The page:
# Square Roots - Part I

The concept of square roots often gives students trouble. (In fact, it is the topic most searched for on my site!) However, the initial uncertainty and hesitation with this topic is quite unnecessary. Square roots sound daunting, but they're really a simple concept.

The SQUARE ROOT of a number "x" is some number "y", such that when "y"is multiplied by itself, its product is "x". Sounds confusing... but you will see that it's not. The square root sign looks like this: 25 (usually with a line over the top of the number.)  This is called a radical sign, and I will cover radicals in far more detail later.

Example:
Find the square root of 25.

So, going along with the definition I gave above, let's say x = 25. So then, we want to know y... that is, what number, when it is multiplied by itself, will equal 25. In this example, most people will be able to say immediately "5 times 5 equals 25!" And they will be right. The square root of 25 is 5, because when 5 is multiplied by itself, it gives 25.

Now, I'm sure that most of you will be saying something like "That's easy! But what about when the numbers are big... or weird... like 529?" While most calculators can tell you the square root by the touch of a single button, figuring it out by hand can take a little more guesswork. To find the square root of, say, 529 (by hand), you have to just keep trying to multiply numbers by themselves to reach it. Watch:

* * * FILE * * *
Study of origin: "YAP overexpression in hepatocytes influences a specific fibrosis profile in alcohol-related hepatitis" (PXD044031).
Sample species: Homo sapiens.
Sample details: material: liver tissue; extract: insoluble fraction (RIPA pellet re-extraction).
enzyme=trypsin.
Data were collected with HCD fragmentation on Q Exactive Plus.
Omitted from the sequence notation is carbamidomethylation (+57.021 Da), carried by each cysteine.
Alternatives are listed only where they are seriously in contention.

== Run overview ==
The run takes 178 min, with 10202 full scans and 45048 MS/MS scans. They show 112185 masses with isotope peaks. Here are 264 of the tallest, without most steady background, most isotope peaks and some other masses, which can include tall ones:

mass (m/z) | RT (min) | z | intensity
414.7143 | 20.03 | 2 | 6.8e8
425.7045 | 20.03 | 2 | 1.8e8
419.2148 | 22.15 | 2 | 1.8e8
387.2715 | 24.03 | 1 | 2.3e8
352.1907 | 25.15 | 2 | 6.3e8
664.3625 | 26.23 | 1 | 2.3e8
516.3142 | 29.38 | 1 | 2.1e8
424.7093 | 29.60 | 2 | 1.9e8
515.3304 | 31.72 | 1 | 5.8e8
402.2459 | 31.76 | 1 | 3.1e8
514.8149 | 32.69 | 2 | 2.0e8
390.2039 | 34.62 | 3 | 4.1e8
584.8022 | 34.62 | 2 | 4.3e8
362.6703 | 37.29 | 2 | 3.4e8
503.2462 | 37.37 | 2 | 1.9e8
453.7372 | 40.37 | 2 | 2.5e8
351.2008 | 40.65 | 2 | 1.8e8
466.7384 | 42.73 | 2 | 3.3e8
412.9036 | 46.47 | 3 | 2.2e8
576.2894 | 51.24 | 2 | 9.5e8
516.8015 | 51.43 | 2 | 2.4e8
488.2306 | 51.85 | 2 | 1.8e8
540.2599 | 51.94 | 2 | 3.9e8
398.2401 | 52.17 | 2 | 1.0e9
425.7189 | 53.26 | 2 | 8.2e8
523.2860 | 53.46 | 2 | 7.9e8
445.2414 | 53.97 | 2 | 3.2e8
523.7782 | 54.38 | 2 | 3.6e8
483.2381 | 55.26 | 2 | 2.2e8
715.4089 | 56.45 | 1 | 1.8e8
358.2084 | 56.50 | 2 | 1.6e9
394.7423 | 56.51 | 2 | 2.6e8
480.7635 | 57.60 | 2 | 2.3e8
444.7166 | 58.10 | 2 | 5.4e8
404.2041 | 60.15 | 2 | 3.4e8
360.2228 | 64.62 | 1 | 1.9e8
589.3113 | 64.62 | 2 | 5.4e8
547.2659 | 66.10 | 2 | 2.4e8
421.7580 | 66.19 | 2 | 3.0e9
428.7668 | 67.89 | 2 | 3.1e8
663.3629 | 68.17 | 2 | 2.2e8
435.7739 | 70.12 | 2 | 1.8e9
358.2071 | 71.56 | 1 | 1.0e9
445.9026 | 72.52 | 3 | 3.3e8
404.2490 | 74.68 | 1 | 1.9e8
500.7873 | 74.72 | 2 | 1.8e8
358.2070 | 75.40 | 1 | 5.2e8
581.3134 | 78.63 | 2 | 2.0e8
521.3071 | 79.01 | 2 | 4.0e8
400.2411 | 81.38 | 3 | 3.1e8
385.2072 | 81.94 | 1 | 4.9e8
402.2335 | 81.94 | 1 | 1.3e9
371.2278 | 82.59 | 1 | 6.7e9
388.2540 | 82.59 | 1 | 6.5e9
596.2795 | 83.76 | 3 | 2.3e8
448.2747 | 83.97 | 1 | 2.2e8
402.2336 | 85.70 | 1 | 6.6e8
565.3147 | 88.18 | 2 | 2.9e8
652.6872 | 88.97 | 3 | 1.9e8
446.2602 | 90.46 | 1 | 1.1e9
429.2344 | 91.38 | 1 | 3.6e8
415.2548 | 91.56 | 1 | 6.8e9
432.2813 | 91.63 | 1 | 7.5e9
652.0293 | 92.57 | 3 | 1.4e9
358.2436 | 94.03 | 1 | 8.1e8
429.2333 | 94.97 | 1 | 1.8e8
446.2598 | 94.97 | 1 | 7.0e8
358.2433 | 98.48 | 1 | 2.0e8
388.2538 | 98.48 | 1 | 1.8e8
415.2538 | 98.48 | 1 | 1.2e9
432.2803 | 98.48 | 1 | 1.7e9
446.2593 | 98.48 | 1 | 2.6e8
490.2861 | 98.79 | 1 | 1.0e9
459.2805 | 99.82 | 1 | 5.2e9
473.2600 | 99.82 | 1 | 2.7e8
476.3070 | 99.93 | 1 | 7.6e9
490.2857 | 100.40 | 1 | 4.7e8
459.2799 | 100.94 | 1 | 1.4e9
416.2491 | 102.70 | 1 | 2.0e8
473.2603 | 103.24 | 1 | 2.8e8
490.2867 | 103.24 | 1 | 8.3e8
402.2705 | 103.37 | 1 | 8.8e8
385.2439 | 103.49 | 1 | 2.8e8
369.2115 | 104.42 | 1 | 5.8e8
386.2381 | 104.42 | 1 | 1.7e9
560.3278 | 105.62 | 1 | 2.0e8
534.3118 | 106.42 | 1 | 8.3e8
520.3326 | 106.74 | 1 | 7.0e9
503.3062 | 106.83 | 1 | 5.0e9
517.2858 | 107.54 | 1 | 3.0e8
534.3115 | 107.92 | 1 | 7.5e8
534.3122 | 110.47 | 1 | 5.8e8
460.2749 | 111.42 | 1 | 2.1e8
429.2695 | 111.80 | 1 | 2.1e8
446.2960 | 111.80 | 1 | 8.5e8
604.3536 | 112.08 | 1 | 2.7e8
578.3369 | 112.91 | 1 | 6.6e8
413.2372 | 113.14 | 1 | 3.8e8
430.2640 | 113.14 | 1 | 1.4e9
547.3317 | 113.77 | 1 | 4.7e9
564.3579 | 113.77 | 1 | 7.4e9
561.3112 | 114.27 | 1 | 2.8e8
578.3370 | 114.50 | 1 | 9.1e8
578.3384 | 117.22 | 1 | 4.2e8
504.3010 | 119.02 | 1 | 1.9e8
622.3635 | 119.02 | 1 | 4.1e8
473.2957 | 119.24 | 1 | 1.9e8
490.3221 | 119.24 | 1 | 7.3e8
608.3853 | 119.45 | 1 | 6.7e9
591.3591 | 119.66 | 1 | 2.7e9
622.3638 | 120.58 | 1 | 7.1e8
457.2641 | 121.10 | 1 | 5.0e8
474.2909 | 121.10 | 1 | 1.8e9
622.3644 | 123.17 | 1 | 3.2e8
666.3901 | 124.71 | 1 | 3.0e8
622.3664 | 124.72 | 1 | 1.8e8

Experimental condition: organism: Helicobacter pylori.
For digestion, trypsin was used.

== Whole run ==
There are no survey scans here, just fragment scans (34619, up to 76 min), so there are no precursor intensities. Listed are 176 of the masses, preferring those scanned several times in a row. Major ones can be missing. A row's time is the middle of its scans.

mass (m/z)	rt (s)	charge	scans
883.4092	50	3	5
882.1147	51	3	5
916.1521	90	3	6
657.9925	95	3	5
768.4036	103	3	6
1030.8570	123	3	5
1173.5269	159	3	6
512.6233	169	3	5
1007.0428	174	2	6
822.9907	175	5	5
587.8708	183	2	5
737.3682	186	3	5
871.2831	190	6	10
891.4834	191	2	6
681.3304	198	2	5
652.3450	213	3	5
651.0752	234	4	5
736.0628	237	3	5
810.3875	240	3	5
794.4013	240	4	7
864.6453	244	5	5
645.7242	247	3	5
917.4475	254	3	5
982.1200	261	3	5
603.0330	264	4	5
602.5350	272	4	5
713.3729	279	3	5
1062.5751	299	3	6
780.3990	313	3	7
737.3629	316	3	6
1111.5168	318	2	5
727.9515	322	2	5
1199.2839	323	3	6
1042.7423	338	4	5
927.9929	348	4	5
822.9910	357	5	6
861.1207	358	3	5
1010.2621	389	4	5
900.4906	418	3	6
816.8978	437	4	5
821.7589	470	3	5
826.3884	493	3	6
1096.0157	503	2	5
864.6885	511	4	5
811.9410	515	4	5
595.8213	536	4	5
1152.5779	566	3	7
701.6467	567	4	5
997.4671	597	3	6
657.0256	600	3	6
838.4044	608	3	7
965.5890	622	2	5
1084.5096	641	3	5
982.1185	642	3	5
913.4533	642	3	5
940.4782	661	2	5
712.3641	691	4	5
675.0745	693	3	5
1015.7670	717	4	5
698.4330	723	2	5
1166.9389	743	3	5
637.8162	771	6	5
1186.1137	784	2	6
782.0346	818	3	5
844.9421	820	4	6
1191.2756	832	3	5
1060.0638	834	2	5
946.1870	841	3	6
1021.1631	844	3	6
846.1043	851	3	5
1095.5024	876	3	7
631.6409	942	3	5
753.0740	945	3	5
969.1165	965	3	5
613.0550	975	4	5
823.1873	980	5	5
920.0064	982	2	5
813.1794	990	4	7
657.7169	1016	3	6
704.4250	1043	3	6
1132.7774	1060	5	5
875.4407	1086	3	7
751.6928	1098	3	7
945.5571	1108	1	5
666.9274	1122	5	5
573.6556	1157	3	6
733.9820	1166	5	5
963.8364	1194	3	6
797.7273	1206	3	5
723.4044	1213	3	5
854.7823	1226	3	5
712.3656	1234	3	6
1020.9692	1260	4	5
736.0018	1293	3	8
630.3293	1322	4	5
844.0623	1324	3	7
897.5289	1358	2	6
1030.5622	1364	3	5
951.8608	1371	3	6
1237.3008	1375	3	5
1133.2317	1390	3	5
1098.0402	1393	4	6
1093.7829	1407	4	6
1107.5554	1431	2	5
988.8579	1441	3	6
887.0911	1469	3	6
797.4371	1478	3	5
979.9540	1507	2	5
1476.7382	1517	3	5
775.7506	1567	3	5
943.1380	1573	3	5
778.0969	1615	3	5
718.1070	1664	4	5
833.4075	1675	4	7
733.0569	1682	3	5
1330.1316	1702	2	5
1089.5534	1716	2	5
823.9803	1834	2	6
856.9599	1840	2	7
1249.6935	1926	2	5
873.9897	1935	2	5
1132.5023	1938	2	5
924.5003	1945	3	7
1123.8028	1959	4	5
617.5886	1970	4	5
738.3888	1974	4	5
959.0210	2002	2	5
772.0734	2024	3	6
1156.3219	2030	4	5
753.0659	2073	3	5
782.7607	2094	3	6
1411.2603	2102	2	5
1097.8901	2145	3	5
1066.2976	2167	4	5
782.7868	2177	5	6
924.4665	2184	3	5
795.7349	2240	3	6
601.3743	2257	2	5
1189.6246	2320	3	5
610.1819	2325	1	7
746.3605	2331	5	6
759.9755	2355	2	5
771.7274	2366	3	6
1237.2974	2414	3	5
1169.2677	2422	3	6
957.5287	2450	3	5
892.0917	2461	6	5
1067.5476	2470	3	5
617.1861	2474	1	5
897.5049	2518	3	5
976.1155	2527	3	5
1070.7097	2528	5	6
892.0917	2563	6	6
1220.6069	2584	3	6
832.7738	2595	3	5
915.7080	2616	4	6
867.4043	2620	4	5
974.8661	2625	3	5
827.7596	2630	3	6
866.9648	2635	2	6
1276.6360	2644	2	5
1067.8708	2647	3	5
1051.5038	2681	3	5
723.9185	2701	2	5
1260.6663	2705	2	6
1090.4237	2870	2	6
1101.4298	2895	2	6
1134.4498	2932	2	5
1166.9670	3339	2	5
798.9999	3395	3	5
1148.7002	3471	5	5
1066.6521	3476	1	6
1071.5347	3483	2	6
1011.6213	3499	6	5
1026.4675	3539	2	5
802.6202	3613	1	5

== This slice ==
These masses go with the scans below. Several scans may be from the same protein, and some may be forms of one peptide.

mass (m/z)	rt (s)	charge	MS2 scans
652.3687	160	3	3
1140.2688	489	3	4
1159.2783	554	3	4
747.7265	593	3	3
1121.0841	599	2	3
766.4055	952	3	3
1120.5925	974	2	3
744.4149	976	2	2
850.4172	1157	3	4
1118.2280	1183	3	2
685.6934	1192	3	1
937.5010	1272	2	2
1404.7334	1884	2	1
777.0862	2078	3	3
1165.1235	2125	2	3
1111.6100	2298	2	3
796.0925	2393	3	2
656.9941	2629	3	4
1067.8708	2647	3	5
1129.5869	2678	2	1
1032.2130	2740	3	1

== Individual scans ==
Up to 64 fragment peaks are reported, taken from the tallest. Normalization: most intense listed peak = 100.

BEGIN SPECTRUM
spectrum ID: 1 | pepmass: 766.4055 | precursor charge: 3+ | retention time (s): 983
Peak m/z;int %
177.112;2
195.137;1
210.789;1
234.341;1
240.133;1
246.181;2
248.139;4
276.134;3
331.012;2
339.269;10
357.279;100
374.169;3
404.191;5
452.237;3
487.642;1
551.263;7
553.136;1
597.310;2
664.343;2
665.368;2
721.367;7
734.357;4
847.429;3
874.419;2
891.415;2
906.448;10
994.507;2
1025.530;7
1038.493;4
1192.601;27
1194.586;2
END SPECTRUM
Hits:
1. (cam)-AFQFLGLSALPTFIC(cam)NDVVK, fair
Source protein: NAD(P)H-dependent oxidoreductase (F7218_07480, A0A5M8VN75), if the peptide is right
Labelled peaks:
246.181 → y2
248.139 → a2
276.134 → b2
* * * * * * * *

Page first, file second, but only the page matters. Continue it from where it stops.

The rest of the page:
10 x 10 = 100..... not big enough
15 x 15 = 225..... still not big enough
20 x 20 = 400..... getting closer
25 x 25 = 625..... too big! so we've narrowed it down to between 20 and 25
22 x 22 = 484
24 x 24 = 576
23 x 23 = 529 BINGO!

It takes a bit of work, but you see how it can be done. Now, having seen this, there are a few things to note.

1) While it can be said that the SQUARE ROOT of a number "x" is some number "y" that, when multiplied by itself, gives "x", the SQUARE of a number is the result you get when you multiply a number by itself. So, the square root of 25 is 5, whereas the square of 5 is 25. It is important to understand these definitions and not to mix them up. Pay attention to what the question is asking!

2) The examples and method I described use PERFECT SQUARES. A perfect square is a number whose square root is an integer (whole number). So, the square root of 25 is 5, but the square root of 24 is.... less than 5.... but more than 4 (since the square of 4 is 16). Therefore, 25 is a perfect square, but 24 is not. We would call the square root of 24 an IRRATIONAL NUMBER.

I'll have a bit more to say about squares and square roots in following posts.  Make sure you check out my Square Roots - Part II (The Irrational Number) and Part III - Factoring Square Roots posts!